English

Curriculum

Phase 1

Students are given the chance to study a huge range of different texts at KS3. In Year 7, students learn about Shakespeare and read ‘A Midsummer Night’s Dream’ while also studying non-fiction texts  and reading an exciting novel like ‘Millions' or ‘Feather Boy’. In Year 8, they get the chance to study texts from other cultures, read another novel with the classic, ‘A Private Peaceful’ or 'Boy In The Striped Pyjamas' and continue their Shakespeare appreciation with ‘The Tempest’ or 'Twelfth Night'. 

Phase 2

Students in Year 9 are provided with a GCSE Skills year, in which they are able to learn and practice all the skills that are needed for their GCSE year. Students study a novel such as 'Frankenstein','Lord of the Flies' or '1984', undertake a Spoken Language project and also study the Shakespeare play, 'Macbeth'. In addition, students are able to perfect their Speaking and Listening skills and practice writing for different audiences and purposes.

In Years 10 and 11, students study both GCSE English and English Literature with the WJEC examination board. They must complete a total of six pieces of written coursework to assess their Reading and Writing. English has two 2 hour final exams while English Literature has one 2 and a half hour final exam.

The first, the study of a play by Shakespeare such as 'The Merchant of Venice', Romeo and Juliet' or 'Othello', teaches them how to analyse language in detail, to understand character relationships and motivation as well as giving them a knowledge of stage craft and the art of the playwright.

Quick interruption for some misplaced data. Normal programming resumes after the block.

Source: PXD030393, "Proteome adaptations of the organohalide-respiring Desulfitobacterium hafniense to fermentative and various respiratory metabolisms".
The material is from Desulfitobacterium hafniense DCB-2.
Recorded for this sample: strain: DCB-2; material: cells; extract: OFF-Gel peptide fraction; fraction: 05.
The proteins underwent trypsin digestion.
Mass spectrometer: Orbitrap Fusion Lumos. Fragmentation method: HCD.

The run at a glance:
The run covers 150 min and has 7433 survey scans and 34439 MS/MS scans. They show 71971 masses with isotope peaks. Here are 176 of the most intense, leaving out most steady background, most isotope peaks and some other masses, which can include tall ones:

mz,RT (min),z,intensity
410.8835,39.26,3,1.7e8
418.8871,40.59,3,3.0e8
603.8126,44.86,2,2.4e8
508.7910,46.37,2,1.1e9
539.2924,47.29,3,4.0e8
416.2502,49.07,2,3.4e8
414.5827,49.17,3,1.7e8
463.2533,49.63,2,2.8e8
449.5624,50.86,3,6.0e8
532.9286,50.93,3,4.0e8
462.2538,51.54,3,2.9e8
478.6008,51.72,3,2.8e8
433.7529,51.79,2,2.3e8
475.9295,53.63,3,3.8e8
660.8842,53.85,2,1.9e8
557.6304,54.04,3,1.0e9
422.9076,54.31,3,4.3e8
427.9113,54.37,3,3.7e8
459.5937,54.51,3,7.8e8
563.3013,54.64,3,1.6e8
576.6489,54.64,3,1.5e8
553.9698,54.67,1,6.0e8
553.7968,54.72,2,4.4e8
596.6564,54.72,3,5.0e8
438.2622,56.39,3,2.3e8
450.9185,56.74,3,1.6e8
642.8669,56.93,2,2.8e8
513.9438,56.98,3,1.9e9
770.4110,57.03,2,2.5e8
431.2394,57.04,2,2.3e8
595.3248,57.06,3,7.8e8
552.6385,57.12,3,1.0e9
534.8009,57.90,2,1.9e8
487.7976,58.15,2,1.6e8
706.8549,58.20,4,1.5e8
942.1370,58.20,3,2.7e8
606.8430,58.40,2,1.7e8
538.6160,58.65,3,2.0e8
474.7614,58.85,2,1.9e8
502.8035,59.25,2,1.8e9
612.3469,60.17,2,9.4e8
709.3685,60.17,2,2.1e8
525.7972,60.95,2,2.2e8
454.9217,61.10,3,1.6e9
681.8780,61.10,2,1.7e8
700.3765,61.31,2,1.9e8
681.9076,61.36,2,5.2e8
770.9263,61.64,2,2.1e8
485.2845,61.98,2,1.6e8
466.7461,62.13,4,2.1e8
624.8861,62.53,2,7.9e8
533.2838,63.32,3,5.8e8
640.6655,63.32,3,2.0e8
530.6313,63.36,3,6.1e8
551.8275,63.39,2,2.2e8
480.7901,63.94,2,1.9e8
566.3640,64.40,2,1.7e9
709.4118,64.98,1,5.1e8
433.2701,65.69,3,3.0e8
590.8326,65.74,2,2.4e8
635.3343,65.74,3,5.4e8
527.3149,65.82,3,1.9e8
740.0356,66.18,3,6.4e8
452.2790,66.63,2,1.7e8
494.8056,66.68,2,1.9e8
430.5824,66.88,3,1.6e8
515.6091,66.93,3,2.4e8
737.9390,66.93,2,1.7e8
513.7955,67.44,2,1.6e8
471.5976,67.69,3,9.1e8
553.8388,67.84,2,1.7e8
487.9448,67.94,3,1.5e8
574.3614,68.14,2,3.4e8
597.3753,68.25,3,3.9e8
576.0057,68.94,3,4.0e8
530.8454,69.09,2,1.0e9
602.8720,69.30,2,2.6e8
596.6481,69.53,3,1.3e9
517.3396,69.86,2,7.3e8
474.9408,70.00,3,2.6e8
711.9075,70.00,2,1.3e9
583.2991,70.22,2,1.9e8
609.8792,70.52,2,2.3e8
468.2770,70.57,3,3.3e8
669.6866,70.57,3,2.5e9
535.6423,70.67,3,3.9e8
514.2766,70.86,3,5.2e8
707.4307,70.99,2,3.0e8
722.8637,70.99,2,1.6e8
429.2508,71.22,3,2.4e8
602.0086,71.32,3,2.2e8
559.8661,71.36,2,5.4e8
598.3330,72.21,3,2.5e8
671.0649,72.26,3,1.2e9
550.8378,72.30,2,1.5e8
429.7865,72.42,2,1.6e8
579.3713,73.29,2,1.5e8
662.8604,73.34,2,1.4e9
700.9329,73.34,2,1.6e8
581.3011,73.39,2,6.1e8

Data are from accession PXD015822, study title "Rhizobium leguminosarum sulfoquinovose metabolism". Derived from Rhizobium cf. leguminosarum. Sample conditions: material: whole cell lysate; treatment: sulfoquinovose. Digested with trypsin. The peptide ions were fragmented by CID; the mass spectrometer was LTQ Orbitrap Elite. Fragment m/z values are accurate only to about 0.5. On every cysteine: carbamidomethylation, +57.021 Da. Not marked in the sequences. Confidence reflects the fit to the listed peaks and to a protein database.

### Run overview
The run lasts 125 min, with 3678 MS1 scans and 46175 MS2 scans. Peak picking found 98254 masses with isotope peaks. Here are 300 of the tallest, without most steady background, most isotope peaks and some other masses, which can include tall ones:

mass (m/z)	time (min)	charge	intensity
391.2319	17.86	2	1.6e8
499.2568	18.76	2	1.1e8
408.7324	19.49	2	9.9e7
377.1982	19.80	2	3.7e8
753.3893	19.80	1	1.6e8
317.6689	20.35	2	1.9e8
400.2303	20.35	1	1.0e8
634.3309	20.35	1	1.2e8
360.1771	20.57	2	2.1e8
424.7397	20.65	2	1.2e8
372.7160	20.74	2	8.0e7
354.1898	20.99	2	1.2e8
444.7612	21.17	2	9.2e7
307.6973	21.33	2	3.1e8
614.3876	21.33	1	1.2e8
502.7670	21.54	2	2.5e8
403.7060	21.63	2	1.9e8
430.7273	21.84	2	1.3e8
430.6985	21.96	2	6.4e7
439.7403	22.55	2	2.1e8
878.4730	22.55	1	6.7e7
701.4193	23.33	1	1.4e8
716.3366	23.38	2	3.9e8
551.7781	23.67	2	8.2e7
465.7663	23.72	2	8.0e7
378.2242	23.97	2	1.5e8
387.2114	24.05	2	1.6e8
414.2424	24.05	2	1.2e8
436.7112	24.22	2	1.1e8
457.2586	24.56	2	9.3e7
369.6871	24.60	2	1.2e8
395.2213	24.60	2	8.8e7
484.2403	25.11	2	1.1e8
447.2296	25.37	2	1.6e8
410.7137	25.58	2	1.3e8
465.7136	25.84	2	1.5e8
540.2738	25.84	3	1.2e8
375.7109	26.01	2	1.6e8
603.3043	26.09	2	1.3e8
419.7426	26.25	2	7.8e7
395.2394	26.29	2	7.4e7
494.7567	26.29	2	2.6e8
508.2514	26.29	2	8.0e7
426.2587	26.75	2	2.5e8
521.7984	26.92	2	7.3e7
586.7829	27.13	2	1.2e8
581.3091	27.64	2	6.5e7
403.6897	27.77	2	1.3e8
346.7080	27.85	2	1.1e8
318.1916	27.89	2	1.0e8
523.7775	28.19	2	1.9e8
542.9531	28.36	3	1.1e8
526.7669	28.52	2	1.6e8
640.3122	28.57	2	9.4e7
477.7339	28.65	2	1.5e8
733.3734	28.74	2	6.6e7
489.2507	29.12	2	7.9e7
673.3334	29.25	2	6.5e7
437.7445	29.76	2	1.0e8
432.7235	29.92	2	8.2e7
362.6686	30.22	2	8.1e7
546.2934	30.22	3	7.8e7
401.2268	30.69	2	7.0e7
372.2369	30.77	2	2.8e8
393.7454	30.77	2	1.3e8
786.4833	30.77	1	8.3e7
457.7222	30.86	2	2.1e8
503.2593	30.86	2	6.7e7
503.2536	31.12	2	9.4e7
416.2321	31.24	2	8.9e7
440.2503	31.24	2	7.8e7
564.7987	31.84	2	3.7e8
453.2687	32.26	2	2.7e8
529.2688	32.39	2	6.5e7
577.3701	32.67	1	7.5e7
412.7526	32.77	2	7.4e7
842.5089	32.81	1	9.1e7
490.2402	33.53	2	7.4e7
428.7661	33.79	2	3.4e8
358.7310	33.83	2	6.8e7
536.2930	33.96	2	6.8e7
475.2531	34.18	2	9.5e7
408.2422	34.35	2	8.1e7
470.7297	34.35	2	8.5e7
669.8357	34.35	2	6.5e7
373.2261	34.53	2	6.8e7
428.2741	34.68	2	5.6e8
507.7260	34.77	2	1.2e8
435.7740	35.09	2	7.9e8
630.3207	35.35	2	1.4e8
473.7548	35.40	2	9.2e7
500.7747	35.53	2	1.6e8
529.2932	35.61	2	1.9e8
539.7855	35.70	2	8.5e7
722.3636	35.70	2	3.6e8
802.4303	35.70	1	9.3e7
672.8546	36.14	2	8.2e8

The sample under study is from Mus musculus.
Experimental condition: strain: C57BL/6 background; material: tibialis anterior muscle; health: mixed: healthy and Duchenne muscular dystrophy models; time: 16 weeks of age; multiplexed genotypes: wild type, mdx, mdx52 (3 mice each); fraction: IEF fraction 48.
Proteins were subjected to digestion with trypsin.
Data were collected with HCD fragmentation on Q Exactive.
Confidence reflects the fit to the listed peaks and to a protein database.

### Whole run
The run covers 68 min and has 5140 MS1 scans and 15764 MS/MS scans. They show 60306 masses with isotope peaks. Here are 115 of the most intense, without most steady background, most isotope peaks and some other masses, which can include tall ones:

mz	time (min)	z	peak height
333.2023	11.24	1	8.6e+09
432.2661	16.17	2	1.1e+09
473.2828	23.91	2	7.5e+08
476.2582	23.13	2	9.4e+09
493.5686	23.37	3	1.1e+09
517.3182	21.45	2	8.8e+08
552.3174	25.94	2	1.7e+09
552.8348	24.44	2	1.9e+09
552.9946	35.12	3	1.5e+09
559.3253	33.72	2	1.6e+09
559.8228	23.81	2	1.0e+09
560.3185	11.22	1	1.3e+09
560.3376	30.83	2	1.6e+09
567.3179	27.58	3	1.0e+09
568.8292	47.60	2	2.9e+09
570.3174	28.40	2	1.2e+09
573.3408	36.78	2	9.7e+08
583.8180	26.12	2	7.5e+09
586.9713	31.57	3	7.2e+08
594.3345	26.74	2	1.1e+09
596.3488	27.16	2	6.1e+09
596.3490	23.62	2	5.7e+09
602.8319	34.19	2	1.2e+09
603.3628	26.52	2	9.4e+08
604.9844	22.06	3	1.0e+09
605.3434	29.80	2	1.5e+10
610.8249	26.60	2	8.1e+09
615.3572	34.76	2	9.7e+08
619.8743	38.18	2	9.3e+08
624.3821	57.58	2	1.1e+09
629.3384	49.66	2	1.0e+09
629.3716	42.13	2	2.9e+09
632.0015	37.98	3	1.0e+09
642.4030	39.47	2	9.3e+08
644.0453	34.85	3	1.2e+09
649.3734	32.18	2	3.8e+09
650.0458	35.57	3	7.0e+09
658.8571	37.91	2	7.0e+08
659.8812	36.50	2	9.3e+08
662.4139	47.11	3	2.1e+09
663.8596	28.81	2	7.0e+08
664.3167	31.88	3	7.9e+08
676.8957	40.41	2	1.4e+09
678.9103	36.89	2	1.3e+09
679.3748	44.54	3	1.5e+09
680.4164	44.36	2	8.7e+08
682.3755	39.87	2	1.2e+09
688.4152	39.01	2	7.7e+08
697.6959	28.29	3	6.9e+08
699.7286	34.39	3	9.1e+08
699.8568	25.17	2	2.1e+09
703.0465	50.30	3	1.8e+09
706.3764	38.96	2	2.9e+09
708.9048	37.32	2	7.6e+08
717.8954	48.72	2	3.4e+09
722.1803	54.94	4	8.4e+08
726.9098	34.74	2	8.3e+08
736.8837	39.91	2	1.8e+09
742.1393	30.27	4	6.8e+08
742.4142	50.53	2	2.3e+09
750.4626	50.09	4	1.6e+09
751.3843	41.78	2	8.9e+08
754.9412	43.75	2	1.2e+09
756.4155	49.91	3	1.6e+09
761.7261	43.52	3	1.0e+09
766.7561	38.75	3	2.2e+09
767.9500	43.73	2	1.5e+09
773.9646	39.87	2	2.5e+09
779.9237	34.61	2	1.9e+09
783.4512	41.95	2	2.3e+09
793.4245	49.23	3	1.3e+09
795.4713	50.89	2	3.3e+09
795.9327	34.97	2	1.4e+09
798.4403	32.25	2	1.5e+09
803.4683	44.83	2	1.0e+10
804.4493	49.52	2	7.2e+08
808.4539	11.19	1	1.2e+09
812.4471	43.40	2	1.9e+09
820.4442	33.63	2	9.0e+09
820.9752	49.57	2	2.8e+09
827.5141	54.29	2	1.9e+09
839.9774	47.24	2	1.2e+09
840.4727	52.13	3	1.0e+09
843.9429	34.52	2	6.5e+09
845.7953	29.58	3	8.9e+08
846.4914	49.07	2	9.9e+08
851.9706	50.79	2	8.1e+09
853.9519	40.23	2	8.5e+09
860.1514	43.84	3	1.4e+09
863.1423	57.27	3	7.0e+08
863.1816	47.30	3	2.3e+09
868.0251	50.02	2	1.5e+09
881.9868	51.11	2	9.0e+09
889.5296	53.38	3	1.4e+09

Secondly, students will read a pre-1914 novel from the English Literary Heritage, for example, the thrilling ‘The War of the Worlds’ by HG Wells or the creepy ‘Jekyll and Hyde’ by Robert Louis Stevenson, and create an assignment that analyses language use and meaning, considers plotting and structure, and compares and contrasts characters.

Next, students will complete two assignments on a range of poetry. The first will look at poetry from different cultures, poetry by Seamus Heaney, Grace Nichols or Lawrence Ferlinghetti for instance. The second piece will ask them to compare poetry from the 19th Century with poetry from the 20th by such poets as Robert Browning, Ben Jonson or Simon Armitage.

Finally, students are required to complete two pieces to demonstrate their skill in writing. The first piece asks them to write a short story, possibly in the gothic tradition, while the second, done in timed, classroom conditions, asks them to write a review, usually of a film.

In addition, they must also complete three Speaking and Listening assignments, working individually, in a pair and in a group on presentations to the class, drama productions, and discussion and debate.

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